|Date of birth|
|Place of birth||Innisfail, Queensland|
|Age at embarkation||24|
|Next of kin||Father, F. McNamee, Silkwood, Innisfail, Queensland|
|Rank on enlistment||Private|
|Unit name||2nd Light Horse Regiment, B Squadron|
|AWM Embarkation Roll number||10/7/1|
|Embarkation details||Unit embarked from Brisbane, Queensland, on board Transport A15 Star of England on
|Rank from Nominal Roll||Private|
|Unit from Nominal Roll||2nd Light Horse Regiment|
War service (AIF): Egypt, Gallipoli
Proceeded from Alexandria to join the Mediterranean Expeditionary Force, Gallipoli, 9 May 1915. Wounded in action, 24 July 1915 (shrapnel, back); admitted to Floriana Hospital, Malta, 28 July 1915. Embarked for England on board HS 'Demosthenese', 28 August 1915; admitted to King George Hospital, Stamford St, London, 9 September 1915.
Discharged from the AIF in England, 3 December 1915. Granted a commission in the Imperial Army, 3 December 1915, Royal Field Artillery, 6.B. Reserve Brigade, Edinburgh Scotland; posted to No. 4 Special Company, Royal Engineers.
Subsequently served on the Western Front in the British Chemical Warfare Service, January 1916-August 1919. Awarded the Military Cross, August 1916; wounded in action, August 1916, Pozieres, during the First Battle of the Somme. Invalided to Military Hospital, London, (4 gun shot wounds, right and left chest, right and left thighs. Discharged from hospital, December 1916; rejoined unit in France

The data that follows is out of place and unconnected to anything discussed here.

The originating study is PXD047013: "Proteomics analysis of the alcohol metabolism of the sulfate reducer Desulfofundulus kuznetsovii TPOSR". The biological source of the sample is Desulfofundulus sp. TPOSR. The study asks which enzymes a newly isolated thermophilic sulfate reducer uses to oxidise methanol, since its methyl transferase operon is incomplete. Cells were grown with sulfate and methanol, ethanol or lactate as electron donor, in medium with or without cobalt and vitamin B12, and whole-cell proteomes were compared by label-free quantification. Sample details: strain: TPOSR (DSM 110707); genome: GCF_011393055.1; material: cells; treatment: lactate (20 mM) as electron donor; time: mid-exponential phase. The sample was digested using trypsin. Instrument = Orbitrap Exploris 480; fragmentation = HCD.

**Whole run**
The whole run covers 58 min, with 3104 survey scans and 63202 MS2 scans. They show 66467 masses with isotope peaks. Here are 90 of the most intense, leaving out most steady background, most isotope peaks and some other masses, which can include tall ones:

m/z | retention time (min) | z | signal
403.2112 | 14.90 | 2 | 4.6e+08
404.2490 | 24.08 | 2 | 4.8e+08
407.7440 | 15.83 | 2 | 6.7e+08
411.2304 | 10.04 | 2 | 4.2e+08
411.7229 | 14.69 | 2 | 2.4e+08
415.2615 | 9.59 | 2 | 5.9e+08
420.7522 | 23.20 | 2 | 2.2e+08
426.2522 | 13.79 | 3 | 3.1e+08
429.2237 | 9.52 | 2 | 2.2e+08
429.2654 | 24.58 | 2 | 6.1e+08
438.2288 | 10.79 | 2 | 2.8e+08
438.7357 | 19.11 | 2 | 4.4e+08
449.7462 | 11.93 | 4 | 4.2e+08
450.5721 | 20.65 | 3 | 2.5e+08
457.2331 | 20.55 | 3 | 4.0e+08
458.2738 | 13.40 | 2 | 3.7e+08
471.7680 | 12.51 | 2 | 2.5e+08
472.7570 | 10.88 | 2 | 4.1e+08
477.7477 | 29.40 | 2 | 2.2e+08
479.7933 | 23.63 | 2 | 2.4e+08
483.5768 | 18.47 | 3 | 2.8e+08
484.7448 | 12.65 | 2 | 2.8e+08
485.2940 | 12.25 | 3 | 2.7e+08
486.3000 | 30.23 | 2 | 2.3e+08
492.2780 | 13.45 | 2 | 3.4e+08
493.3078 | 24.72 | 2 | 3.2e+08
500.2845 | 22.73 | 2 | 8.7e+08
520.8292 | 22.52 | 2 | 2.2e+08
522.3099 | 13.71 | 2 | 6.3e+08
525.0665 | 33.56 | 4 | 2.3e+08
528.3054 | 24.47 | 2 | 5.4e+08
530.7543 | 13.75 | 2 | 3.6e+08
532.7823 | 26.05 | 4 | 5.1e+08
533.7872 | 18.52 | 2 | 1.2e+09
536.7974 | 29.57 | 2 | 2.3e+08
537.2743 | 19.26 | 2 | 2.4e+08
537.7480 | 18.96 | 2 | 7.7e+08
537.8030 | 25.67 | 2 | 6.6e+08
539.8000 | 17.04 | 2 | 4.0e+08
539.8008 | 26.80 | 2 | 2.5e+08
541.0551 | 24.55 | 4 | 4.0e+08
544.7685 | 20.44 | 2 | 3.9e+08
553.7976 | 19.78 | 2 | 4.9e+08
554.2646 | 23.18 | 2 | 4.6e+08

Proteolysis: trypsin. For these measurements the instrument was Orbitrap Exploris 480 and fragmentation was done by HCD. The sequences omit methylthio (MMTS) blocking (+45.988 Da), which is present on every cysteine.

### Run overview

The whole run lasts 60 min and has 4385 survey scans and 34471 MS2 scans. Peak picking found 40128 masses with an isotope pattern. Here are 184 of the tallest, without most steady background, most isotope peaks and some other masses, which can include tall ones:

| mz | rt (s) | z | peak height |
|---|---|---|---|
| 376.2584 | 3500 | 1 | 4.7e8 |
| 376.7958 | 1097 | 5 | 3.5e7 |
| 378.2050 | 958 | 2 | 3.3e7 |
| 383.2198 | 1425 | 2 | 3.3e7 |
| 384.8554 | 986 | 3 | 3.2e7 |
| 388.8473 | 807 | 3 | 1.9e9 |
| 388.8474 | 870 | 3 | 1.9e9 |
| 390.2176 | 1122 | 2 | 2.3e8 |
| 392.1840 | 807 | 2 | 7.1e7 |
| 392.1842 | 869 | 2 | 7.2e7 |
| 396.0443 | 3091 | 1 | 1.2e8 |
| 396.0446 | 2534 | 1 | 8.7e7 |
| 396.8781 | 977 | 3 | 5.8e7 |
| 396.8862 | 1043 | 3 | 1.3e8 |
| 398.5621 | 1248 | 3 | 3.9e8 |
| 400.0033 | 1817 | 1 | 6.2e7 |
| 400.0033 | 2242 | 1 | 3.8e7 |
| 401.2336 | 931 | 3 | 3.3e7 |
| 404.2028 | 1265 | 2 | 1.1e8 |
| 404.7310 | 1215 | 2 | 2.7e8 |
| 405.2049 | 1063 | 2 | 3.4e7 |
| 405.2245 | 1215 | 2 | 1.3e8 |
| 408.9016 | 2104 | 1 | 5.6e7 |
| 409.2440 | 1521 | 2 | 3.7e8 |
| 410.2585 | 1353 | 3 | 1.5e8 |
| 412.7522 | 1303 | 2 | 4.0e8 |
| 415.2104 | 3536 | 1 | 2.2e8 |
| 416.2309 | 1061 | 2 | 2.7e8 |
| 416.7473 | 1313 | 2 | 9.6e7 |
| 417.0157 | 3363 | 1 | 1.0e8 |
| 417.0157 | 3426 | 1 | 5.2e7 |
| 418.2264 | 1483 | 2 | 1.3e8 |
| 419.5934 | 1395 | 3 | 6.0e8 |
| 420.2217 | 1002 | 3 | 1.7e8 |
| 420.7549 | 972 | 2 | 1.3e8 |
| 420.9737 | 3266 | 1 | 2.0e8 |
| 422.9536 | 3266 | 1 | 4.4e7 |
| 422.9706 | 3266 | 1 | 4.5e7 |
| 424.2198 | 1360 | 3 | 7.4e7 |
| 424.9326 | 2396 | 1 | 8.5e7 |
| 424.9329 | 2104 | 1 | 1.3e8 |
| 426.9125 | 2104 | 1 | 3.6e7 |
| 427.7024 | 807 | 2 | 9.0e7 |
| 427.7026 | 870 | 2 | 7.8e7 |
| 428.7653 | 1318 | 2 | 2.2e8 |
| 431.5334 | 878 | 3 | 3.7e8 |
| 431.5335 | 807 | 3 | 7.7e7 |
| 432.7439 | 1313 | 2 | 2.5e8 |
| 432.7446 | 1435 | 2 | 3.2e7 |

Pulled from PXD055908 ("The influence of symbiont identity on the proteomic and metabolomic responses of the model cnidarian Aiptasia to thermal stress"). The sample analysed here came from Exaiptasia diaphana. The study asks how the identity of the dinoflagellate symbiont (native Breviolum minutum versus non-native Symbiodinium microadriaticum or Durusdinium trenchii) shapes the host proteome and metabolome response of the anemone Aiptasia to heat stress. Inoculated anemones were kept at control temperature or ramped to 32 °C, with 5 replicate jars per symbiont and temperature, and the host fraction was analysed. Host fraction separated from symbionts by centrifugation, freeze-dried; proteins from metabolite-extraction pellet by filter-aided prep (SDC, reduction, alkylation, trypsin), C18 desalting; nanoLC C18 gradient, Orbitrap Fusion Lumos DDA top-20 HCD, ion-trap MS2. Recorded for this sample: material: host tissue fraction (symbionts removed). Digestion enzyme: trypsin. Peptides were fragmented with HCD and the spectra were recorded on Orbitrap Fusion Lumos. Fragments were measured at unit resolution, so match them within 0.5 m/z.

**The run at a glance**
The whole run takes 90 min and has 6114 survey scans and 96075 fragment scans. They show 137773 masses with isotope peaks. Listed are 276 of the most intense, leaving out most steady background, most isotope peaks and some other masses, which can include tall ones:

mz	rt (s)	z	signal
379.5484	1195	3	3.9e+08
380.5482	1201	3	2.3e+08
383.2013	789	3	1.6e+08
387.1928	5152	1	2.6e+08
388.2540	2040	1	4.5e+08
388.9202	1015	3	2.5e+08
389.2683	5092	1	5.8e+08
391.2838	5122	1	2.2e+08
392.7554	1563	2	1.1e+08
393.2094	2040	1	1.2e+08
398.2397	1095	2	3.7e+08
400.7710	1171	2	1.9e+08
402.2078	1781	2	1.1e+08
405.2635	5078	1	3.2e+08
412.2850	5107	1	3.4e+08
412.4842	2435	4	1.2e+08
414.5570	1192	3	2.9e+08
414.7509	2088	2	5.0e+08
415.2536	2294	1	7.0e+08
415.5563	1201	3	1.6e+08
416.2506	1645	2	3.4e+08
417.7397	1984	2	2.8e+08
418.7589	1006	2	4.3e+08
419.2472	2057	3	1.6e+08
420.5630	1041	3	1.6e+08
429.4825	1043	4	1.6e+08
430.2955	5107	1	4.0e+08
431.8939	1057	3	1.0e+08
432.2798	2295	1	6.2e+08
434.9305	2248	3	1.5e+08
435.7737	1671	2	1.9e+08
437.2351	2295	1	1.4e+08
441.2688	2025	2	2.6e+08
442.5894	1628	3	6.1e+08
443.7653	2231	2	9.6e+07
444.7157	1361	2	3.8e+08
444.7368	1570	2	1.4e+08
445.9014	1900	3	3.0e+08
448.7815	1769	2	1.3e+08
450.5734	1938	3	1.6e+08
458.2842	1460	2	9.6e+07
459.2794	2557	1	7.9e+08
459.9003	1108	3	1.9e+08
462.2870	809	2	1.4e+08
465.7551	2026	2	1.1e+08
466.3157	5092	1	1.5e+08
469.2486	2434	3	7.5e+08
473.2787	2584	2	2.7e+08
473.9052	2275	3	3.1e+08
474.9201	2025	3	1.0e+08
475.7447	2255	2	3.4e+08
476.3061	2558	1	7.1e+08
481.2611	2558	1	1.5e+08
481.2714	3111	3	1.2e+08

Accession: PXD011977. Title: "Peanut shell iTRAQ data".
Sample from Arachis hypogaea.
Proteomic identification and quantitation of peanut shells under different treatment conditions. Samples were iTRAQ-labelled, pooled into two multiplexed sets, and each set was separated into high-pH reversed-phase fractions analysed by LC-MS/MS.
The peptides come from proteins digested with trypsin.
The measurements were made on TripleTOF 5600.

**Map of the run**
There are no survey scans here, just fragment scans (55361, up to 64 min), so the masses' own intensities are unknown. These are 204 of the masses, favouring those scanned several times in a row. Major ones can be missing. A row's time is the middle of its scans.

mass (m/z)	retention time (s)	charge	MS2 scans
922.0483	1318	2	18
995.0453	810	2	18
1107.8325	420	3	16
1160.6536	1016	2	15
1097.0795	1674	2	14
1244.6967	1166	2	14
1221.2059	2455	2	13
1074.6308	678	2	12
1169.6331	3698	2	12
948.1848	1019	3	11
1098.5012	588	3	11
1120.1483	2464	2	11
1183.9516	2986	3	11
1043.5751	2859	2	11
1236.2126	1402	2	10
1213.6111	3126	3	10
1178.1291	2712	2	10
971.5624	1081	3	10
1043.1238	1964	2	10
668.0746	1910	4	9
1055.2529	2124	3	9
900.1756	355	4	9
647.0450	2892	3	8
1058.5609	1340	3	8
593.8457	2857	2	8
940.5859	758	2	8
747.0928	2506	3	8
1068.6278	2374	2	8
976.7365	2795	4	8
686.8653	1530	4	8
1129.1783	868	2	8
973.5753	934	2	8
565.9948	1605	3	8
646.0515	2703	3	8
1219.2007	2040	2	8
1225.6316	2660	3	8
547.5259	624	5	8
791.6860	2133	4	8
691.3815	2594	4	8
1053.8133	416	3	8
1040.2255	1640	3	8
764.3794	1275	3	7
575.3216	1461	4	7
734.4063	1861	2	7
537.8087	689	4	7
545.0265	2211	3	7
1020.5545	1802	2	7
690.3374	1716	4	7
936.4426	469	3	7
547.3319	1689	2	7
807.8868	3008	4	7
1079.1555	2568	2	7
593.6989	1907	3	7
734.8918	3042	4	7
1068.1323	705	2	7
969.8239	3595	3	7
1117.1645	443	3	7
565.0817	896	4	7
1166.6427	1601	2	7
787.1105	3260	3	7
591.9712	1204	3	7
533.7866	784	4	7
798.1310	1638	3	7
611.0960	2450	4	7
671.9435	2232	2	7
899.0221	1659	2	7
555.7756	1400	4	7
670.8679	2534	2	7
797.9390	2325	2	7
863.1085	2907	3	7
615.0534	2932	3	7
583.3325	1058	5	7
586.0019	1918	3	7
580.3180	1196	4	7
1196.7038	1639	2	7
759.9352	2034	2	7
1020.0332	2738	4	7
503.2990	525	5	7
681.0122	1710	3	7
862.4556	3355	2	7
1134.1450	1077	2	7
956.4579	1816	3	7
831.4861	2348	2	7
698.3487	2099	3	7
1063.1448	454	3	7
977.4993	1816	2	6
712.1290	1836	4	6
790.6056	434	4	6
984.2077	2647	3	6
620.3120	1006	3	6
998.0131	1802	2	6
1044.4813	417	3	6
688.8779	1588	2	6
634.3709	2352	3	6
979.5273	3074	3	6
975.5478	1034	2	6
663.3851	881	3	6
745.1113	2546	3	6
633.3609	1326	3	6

Selected by Major General C.H. Foulkes to advise and instruct the American Chemical Warfare Service, May 1918. Awarded the (US) Distinguished Service Cross on the battlefield at Chateau-Thierry for valour, by the GOC, First American Army Corps, and subsequently awarded the (US) Distinguished Service Medal for liaison work at the American Chemical Warfare Service Headquarters. General Pershing, C-in-C, US Army, wrote, 6 April 1919: 'The President has directed me to confer upon you the Distinguished Service Medal, in the name of the Government of the United States. As Instructor with the First Gas Regiment, you worked unceasingly in developing aggressive forms of attack. You were tireless in your devotion to duty, showing particularly valuable ability in personally supervising the liaison and conduct of gas operations in the Argonne-Meuse drive. In the face of the enemy, your conduct was an inspiration to those whose work you directed.'
Commenced return to Australia on board HT 'Norman' from London, 5 July 1919.Medals: Military Cross, Distinguished Service Cross (US), Distinguished Service Medal (US), 1914-15 Star, British War Medal, Victory Medal
|Date of death|
|Age at death||67|